rebel shamans: women confront empire
A visual talk by Max Dashú (90 minutes; or 60 minute option)
Priestesses, diviners and medicine women stand out as leaders of aboriginal liberation movements against conquest, empire, and cultural colonization.
Spiritual spheres of power have been a crucial staging area for women’s political leadership and for challenging systems of domination on many levels, including the battleground of culture.
Veleda of the Bructerii (Netherlands), Dahia al-Kahina (Tunisia), the Kumari of Taleju (Nepal), Jeanne d'Arc (France), Tang Saier (China), Juana Icha (Peru), Kimba Vita (Congo), Maria Candelaria (Chiapas), Queen Nanny of the Maroons (Jamaica), Cécile Fatiman (Haiti), Antonia Luzia (Brazil), Toypurina (Tongva Nation, California), the Prophetess of Chupu (Chumash Nation), Wanankhucha (Somalia), Lozen (Apache Nation), Teresa de Cabora (Mayo, Sonora), Nehanda Nyakasikana (Zimbabwe), Muhumusa (Uganda), Nomtetha Nkwenkwe (!Xhosa, South Africa), Alinesitoué Diatta (Senegal). And more.
This visual presentation looks at how indigenous women draw on their cultural traditions to resist colonization --and how, by virtue of who they are and where they stand in the social order, their personal access to direct, transformative power makes the spiritual political.
“Lozen is…strong as a man, braver than most, and cunning in strategy.
Lozen is a shield to her people.” --Victorio, chief of the Chiricahua
"Grandy Nanny didn't catch bullets for you alone."
--Jamaican saying about Queen Nanny of the Maroons
"Neither bishop nor priest, taxes nor king." --Maria Candelaria, Chiapas
"We have saints in Kongo as well." --Kimpa Vita, dona Beatriz de Congo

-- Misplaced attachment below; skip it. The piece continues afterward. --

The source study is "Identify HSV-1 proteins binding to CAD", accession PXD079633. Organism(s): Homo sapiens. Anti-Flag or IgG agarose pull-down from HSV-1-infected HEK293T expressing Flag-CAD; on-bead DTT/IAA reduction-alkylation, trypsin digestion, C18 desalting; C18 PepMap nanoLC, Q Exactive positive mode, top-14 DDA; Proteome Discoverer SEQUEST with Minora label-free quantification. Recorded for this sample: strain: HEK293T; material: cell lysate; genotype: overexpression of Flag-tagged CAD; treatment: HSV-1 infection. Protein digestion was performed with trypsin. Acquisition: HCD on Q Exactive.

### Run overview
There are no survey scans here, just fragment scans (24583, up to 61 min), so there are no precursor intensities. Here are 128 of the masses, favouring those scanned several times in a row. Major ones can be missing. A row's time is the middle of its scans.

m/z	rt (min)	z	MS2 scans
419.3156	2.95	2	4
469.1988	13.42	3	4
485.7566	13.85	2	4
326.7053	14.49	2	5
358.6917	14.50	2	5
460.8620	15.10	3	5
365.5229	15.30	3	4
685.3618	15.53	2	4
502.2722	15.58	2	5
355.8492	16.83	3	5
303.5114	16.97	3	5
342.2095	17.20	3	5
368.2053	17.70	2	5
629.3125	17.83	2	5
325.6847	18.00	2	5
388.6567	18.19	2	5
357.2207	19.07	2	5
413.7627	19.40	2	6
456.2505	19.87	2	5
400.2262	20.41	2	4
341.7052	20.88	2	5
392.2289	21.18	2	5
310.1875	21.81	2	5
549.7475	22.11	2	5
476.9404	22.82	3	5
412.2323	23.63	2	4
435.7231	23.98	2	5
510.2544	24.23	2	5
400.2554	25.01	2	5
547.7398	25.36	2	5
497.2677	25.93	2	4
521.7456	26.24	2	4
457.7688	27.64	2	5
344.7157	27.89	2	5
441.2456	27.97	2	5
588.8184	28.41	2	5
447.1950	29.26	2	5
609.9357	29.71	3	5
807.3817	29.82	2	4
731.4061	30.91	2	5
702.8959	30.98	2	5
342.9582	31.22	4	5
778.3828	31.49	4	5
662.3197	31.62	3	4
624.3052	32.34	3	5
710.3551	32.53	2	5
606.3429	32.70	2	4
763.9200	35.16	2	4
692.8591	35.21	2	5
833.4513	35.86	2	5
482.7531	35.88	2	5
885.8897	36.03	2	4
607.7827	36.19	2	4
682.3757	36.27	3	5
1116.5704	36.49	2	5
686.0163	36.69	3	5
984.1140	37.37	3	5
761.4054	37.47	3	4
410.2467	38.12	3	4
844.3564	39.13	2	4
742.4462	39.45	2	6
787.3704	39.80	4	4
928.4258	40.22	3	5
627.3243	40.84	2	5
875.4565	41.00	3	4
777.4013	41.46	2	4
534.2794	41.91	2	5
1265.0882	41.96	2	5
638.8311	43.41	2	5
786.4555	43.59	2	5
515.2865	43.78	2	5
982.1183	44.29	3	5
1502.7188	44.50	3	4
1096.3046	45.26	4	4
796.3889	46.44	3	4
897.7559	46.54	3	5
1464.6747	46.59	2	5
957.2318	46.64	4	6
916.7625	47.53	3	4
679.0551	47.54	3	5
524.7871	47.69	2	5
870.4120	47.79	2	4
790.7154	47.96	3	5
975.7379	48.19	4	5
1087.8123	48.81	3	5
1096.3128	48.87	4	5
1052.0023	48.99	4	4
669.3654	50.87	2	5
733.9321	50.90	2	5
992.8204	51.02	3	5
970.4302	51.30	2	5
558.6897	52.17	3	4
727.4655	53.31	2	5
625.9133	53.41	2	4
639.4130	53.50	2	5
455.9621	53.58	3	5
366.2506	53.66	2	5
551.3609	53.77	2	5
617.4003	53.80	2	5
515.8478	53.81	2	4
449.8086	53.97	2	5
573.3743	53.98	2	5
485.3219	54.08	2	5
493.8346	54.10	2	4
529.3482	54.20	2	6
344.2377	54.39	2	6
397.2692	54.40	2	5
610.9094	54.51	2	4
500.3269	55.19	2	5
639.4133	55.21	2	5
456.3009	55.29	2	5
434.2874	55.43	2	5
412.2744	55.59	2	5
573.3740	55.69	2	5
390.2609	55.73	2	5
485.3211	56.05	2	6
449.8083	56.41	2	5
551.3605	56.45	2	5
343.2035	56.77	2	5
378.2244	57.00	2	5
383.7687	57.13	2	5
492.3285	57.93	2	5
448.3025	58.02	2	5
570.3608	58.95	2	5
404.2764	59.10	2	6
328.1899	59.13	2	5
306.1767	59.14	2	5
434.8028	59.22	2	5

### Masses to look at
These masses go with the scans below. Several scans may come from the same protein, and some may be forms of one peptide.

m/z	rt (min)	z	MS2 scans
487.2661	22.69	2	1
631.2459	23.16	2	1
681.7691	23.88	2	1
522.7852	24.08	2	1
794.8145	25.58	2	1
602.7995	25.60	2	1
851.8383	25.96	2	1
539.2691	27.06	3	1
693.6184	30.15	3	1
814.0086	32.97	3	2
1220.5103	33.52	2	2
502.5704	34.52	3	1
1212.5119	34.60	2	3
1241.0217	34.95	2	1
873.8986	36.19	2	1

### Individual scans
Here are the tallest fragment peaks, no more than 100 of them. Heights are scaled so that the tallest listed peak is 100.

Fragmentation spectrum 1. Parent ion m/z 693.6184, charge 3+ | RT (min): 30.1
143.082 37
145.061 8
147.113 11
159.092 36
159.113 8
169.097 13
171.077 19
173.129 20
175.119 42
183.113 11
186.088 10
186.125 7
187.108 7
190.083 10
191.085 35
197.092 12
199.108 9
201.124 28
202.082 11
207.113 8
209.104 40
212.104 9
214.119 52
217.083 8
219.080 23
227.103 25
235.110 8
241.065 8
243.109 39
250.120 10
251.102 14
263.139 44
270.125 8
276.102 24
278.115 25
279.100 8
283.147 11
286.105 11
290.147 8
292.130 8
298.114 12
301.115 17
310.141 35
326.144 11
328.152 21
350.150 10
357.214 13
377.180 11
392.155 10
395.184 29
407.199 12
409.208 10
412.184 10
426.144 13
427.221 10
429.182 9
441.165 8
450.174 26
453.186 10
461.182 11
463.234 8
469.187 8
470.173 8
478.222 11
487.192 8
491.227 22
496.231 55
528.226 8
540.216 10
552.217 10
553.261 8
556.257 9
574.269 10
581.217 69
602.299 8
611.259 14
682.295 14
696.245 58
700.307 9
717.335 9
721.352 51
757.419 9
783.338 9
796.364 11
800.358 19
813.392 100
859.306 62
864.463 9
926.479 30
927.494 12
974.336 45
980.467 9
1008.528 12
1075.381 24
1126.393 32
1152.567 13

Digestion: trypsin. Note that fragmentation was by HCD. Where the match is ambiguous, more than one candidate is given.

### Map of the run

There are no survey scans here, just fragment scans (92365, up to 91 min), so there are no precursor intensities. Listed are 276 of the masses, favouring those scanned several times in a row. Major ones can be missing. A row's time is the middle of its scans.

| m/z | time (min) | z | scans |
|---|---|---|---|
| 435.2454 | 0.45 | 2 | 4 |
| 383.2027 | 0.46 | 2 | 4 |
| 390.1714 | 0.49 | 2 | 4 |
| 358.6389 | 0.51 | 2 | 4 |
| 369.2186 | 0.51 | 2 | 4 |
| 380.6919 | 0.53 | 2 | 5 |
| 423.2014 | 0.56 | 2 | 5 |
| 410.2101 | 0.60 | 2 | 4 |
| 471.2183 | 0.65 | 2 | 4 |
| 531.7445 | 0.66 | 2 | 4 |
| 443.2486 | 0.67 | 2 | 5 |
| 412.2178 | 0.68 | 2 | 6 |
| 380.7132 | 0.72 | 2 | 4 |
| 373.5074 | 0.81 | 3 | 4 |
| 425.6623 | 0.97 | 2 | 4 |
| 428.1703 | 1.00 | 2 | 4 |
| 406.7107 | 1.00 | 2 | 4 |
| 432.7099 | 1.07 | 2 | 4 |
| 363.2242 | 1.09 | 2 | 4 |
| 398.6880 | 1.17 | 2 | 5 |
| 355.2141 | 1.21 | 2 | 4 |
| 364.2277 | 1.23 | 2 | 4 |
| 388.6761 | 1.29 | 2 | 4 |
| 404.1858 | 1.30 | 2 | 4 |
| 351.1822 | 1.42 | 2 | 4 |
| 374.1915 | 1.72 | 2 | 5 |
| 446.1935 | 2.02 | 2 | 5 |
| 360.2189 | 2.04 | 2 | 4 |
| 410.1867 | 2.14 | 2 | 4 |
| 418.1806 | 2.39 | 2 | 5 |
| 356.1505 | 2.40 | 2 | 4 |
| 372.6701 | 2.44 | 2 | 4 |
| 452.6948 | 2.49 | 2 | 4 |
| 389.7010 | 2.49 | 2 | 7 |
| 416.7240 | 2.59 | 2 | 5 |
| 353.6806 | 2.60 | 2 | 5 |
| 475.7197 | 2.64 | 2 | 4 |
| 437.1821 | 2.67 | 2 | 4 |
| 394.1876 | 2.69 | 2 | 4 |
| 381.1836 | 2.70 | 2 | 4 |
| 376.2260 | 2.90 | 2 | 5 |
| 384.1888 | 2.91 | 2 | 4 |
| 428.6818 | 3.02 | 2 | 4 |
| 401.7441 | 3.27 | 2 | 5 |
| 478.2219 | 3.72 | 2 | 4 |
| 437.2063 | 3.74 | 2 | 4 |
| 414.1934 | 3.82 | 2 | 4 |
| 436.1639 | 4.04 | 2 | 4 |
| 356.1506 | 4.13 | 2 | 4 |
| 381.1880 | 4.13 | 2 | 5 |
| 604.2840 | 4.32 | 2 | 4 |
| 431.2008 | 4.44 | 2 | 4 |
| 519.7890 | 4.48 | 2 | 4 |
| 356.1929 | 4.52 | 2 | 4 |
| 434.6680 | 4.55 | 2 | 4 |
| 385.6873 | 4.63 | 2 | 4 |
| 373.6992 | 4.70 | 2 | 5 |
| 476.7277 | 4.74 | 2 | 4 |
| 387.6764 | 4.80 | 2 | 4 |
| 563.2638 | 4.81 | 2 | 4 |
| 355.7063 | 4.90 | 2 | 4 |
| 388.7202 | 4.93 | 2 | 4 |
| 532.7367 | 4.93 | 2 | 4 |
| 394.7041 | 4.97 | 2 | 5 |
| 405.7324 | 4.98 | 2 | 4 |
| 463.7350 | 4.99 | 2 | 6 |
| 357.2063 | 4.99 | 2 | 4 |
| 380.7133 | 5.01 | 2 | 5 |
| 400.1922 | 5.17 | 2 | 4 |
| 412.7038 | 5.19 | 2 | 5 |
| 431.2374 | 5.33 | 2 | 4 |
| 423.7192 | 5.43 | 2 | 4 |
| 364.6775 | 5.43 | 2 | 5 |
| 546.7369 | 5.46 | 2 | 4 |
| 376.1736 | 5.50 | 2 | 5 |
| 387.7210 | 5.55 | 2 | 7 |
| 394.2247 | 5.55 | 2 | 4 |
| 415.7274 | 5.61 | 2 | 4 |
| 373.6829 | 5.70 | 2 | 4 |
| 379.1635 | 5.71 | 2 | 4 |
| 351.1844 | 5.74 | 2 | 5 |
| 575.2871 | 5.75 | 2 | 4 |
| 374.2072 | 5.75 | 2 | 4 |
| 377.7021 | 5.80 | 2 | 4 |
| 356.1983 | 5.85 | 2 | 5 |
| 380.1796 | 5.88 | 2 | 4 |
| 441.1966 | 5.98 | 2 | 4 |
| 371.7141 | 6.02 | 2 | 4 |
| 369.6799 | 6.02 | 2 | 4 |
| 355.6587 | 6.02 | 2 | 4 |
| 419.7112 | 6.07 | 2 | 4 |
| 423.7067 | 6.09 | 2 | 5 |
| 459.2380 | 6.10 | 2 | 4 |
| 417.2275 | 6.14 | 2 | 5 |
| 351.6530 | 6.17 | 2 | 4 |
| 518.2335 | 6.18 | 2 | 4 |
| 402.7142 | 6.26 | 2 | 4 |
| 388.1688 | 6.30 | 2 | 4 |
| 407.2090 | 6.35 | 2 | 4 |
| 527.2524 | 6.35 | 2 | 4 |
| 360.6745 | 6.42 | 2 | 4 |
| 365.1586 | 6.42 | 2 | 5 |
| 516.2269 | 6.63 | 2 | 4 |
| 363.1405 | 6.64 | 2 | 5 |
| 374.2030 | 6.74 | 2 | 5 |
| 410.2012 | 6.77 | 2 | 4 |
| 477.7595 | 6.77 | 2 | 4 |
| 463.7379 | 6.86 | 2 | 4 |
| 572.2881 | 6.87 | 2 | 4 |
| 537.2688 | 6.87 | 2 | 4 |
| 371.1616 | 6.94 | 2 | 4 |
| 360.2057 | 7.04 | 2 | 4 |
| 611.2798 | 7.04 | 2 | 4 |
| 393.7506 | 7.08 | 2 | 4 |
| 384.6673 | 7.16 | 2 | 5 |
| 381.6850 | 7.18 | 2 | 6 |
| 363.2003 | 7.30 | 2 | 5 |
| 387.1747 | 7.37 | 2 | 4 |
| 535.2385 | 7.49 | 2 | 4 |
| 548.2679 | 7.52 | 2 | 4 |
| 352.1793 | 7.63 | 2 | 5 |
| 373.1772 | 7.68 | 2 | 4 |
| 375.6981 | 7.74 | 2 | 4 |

Teresa Urrea, la Santa de Cabora
"Do you wonder why the tribe fights the forces of such a government? My poor Indians! They are the bravest and most persecuted people on earth! They will fight for their rights until they win or are wiped out. God help them! there are few of them left." --Teresa Urrea, la Santa de Cabora
Teresa was arrested and forcibly deported for her activism by the dictator Porfirio Diaz,who called her "the most dangerous girl in Mexico." She went on with her political organizing, and co-authored El Plan de Tomóchic, which denounced the genocide of the Yaqui Nation, urged restoration of the Liberal Constitution of 1857, and called for abolition of "all laws or social practices that maintain inequality based on gender, race, nationality or class."
Teresa de Cabora healing in El Paso, Texas
"Viva la Santa de Cabora!" --Cry of Yaqui rebels storming Nogales customhouse, 1896
More on female shamans who led resistance movements:
Wanakhucha, the mganga priestess who led the Zigula
exodus out of slavery in Somalia;
The Bagirwa oracles of Nyabingi on the borderlands of Uganda / Rwanda
A discussion of Priestesses, Power, and Politics
Suppressed Histories Series: Real Women, Global Vision